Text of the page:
What about the doldrums?

“A bit of theory first: the doldrums (or ITZ – Intertropical Convergence Zone) are an important part of the atmospheric engine responsible for pumping up the air in the tropics. They are created on the edge of two wind systems: the trade winds from the Northern Hemisphere and trade winds from the Southern Hemisphere. Trade winds bring moist and warm air mass where huge amounts of energy is carried from the underlying heat accumulated. The air starts to ascend on the convergence zone creating large convective systems – thunderstorms. It can be said that the air movement in the doldrums is more vertical then horizontal…”

A nightmare

“Large calm areas in the doldrums can create huge parking lots for sailors. It is common for one boat to be brought to a complete standstill in no wind, whilst the opposition just a few miles away sails towards the finish! The calm zones are generally wider on the east, and narrower to the west. However, reaching the far west can sometimes be expensive because of the extra distance that needs to be sailed. If one chooses to sail the easterly route, boats exiting the doldrums will be able to sail faster in the south trade winds due to a better wind angle. As we can see, it is all about finding the right compromise – as always in the life. The final challenge of the doldrums is the fact that on exit boats will enter a well-established wind system on the other side – which means that the teams will need to time this well to catch the best conditions – as getting to the finish will just be a question of raw boat speed.”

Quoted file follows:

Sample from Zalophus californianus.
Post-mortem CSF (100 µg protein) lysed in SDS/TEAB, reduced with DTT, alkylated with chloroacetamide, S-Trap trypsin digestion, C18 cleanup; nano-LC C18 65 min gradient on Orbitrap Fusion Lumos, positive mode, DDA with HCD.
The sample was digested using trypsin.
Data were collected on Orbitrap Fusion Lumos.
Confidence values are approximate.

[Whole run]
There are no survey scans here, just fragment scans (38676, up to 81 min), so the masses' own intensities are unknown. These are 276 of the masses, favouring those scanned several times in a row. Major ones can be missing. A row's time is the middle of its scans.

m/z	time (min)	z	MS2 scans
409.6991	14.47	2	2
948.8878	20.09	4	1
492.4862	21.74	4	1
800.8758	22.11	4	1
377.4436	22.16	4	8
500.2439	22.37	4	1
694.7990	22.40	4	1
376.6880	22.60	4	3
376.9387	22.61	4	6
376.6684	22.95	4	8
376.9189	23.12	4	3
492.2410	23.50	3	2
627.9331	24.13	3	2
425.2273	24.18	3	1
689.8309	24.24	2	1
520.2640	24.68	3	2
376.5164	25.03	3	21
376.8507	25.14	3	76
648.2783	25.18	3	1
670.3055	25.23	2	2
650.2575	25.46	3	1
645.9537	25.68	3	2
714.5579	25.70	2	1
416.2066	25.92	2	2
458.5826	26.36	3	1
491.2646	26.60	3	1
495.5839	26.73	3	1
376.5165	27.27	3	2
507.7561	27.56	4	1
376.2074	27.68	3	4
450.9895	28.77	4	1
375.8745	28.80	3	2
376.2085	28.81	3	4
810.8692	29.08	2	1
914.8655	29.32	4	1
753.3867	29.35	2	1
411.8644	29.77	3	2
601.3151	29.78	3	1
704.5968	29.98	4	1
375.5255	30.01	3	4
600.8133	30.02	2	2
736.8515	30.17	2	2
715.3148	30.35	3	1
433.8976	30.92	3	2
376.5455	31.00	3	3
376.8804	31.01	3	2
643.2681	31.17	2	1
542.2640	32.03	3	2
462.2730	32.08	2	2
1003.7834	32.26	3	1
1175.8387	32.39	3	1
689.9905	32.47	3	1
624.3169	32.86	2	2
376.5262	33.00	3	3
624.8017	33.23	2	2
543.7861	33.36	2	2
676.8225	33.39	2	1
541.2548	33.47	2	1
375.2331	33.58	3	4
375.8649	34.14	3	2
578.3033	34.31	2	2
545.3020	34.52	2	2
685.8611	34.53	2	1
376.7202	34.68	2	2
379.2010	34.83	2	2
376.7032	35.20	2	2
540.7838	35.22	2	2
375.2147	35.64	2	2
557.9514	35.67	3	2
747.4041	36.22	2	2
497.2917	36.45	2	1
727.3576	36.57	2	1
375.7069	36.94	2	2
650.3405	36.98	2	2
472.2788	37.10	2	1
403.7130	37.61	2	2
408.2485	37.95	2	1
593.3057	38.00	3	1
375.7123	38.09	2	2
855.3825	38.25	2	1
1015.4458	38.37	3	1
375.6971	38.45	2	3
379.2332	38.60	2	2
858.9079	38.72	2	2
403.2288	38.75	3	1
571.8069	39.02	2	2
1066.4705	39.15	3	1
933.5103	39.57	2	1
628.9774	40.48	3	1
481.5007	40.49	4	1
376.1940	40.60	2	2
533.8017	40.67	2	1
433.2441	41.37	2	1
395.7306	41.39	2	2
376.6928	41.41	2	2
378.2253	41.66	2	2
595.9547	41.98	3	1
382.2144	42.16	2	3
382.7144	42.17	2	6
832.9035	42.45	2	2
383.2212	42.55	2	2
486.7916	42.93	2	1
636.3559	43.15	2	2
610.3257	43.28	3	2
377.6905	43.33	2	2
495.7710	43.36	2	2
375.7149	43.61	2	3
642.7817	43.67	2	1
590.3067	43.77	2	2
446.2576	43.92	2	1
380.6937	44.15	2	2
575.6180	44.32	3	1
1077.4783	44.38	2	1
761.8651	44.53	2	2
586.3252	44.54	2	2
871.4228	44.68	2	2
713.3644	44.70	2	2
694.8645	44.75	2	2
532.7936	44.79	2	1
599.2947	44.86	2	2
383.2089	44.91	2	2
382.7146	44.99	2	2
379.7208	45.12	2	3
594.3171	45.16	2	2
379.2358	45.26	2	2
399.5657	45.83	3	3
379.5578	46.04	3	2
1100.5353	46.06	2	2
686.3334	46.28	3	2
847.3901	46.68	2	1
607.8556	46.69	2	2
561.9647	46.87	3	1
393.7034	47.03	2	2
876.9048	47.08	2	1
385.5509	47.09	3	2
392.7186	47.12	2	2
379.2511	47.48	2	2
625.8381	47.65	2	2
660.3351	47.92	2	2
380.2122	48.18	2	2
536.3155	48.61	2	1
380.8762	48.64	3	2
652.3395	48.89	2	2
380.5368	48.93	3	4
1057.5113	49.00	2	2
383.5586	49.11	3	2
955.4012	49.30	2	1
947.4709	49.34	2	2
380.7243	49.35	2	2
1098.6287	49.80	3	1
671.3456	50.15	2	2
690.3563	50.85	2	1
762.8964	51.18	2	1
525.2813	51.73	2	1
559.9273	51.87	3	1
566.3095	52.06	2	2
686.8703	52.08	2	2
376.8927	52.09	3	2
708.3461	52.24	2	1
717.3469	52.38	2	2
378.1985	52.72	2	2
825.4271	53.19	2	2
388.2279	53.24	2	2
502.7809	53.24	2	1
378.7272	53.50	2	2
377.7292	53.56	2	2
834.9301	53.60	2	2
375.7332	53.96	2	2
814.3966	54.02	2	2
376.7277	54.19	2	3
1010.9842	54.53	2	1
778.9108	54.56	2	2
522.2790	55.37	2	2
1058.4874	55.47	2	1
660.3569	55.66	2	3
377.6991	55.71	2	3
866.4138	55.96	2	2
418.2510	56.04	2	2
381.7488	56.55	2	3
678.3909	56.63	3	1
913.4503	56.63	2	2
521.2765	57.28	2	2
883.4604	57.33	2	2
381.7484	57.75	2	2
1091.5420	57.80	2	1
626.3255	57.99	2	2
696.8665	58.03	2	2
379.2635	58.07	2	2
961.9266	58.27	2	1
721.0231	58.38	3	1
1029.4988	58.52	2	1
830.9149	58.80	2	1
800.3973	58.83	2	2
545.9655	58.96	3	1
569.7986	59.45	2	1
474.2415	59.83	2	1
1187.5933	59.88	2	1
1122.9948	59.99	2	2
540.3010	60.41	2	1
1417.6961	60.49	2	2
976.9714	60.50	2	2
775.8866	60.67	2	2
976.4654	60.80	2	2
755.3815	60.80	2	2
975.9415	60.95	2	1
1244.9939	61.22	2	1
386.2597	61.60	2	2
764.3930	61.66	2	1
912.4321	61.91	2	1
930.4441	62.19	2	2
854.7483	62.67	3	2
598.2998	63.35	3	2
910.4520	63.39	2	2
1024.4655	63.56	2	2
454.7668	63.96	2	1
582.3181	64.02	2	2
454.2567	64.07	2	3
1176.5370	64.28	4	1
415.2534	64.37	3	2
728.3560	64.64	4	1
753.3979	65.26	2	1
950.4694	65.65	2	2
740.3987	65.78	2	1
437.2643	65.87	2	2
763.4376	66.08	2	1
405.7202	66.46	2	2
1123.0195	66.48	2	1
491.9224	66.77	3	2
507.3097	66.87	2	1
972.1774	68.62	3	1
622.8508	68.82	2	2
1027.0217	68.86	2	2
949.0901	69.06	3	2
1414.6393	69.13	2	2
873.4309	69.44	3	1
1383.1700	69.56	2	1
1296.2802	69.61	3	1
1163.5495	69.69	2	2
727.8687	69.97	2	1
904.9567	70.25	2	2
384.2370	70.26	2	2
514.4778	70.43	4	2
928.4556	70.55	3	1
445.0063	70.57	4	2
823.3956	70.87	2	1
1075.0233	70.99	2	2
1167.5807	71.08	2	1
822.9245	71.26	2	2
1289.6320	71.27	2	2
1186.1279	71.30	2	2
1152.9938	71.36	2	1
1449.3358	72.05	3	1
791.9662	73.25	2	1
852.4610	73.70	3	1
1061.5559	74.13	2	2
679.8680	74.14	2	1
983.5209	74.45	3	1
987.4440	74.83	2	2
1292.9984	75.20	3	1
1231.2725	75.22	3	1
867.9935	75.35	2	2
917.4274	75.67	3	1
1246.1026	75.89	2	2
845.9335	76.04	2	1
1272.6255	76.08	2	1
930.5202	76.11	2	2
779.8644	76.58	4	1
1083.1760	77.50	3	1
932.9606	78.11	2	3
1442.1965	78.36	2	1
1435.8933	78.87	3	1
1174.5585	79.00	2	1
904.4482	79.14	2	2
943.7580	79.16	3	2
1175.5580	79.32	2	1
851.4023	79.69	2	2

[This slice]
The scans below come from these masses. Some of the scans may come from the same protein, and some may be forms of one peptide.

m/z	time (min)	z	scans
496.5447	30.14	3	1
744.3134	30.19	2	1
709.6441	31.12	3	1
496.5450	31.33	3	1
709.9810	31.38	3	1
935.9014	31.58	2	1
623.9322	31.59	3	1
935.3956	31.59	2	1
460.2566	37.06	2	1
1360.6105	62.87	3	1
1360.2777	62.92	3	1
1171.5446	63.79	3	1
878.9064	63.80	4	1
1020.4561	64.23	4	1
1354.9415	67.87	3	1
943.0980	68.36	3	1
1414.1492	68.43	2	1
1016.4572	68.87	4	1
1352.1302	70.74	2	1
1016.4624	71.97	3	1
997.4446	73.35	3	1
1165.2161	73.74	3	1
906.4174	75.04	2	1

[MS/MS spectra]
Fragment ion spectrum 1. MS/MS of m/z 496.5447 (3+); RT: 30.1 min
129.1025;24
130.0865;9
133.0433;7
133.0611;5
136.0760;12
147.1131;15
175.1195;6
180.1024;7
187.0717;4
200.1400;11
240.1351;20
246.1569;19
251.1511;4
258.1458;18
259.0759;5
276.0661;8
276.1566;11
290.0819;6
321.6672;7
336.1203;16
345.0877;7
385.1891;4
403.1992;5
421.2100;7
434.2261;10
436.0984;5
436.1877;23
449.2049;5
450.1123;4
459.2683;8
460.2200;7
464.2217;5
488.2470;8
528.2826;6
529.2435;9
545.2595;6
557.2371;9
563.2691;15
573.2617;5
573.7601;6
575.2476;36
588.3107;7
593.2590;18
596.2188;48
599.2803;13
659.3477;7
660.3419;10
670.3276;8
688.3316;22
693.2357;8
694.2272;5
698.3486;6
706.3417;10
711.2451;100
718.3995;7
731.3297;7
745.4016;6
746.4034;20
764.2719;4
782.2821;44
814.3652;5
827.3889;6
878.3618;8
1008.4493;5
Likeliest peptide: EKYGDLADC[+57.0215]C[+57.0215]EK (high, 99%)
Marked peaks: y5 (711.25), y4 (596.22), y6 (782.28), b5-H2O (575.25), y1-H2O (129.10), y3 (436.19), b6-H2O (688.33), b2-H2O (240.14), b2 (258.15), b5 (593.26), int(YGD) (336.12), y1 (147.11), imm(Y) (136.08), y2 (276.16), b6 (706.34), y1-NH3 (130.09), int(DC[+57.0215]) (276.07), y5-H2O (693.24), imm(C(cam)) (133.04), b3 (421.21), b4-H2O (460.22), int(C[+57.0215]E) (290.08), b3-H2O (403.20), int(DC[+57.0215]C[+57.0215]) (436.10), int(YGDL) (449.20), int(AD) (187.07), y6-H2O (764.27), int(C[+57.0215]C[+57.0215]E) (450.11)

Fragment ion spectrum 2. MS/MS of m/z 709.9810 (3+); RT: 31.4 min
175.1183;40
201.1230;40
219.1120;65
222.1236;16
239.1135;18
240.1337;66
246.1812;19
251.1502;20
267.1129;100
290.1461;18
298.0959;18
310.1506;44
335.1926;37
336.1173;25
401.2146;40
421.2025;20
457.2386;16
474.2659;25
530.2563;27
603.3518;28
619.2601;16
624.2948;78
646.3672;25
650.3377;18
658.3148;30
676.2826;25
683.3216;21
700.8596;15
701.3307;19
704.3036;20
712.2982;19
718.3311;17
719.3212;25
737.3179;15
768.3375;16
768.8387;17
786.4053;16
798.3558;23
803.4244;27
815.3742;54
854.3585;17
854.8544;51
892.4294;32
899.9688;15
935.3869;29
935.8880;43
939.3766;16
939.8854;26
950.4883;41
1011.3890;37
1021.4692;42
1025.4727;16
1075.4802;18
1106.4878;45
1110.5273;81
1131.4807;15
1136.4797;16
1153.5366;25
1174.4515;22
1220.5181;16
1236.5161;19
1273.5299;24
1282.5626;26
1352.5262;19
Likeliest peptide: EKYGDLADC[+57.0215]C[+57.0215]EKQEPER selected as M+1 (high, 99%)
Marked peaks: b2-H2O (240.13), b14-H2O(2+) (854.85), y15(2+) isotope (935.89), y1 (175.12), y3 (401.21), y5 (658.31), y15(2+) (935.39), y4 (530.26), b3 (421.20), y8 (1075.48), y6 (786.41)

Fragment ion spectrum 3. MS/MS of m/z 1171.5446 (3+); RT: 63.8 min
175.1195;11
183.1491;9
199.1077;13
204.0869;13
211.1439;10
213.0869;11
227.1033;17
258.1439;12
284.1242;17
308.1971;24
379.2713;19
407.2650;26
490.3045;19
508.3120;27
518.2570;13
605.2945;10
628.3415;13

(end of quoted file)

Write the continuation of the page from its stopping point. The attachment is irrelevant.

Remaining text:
Hard to predict
“Weather models have difficulties in predicting wind at the sea surface measurements due to the more or less a random appearance of the thunderstorms. To minimise time spent on the doldrums, one would aim to sail across them perpendicularly towards the equator.”

Where are the doldrums?

“It’s a bit difficult to say, but the north entrance is roughly positioned 12N and there is a sharp exit on the other side at 6N, so all in all some 300nm to be sailed. There are some easterlies present also in doldrums itself so it might not take too long to get across.

“The most important weather information to have on board are satellite images and the ASCAT winds of the sea surface measured by satellites. It is almost impossible to get this information on board of Imerys Clean Energy due to the limit in bandwidth of the spare satellite phone – so wish Phil and Pablo good luck. I believe that after showing great performance so far they deserve it! – Cheers, Jure”

15.11.17, 10:30 UTC

Photo: Ugo Fonolla/Volvo Ocean Race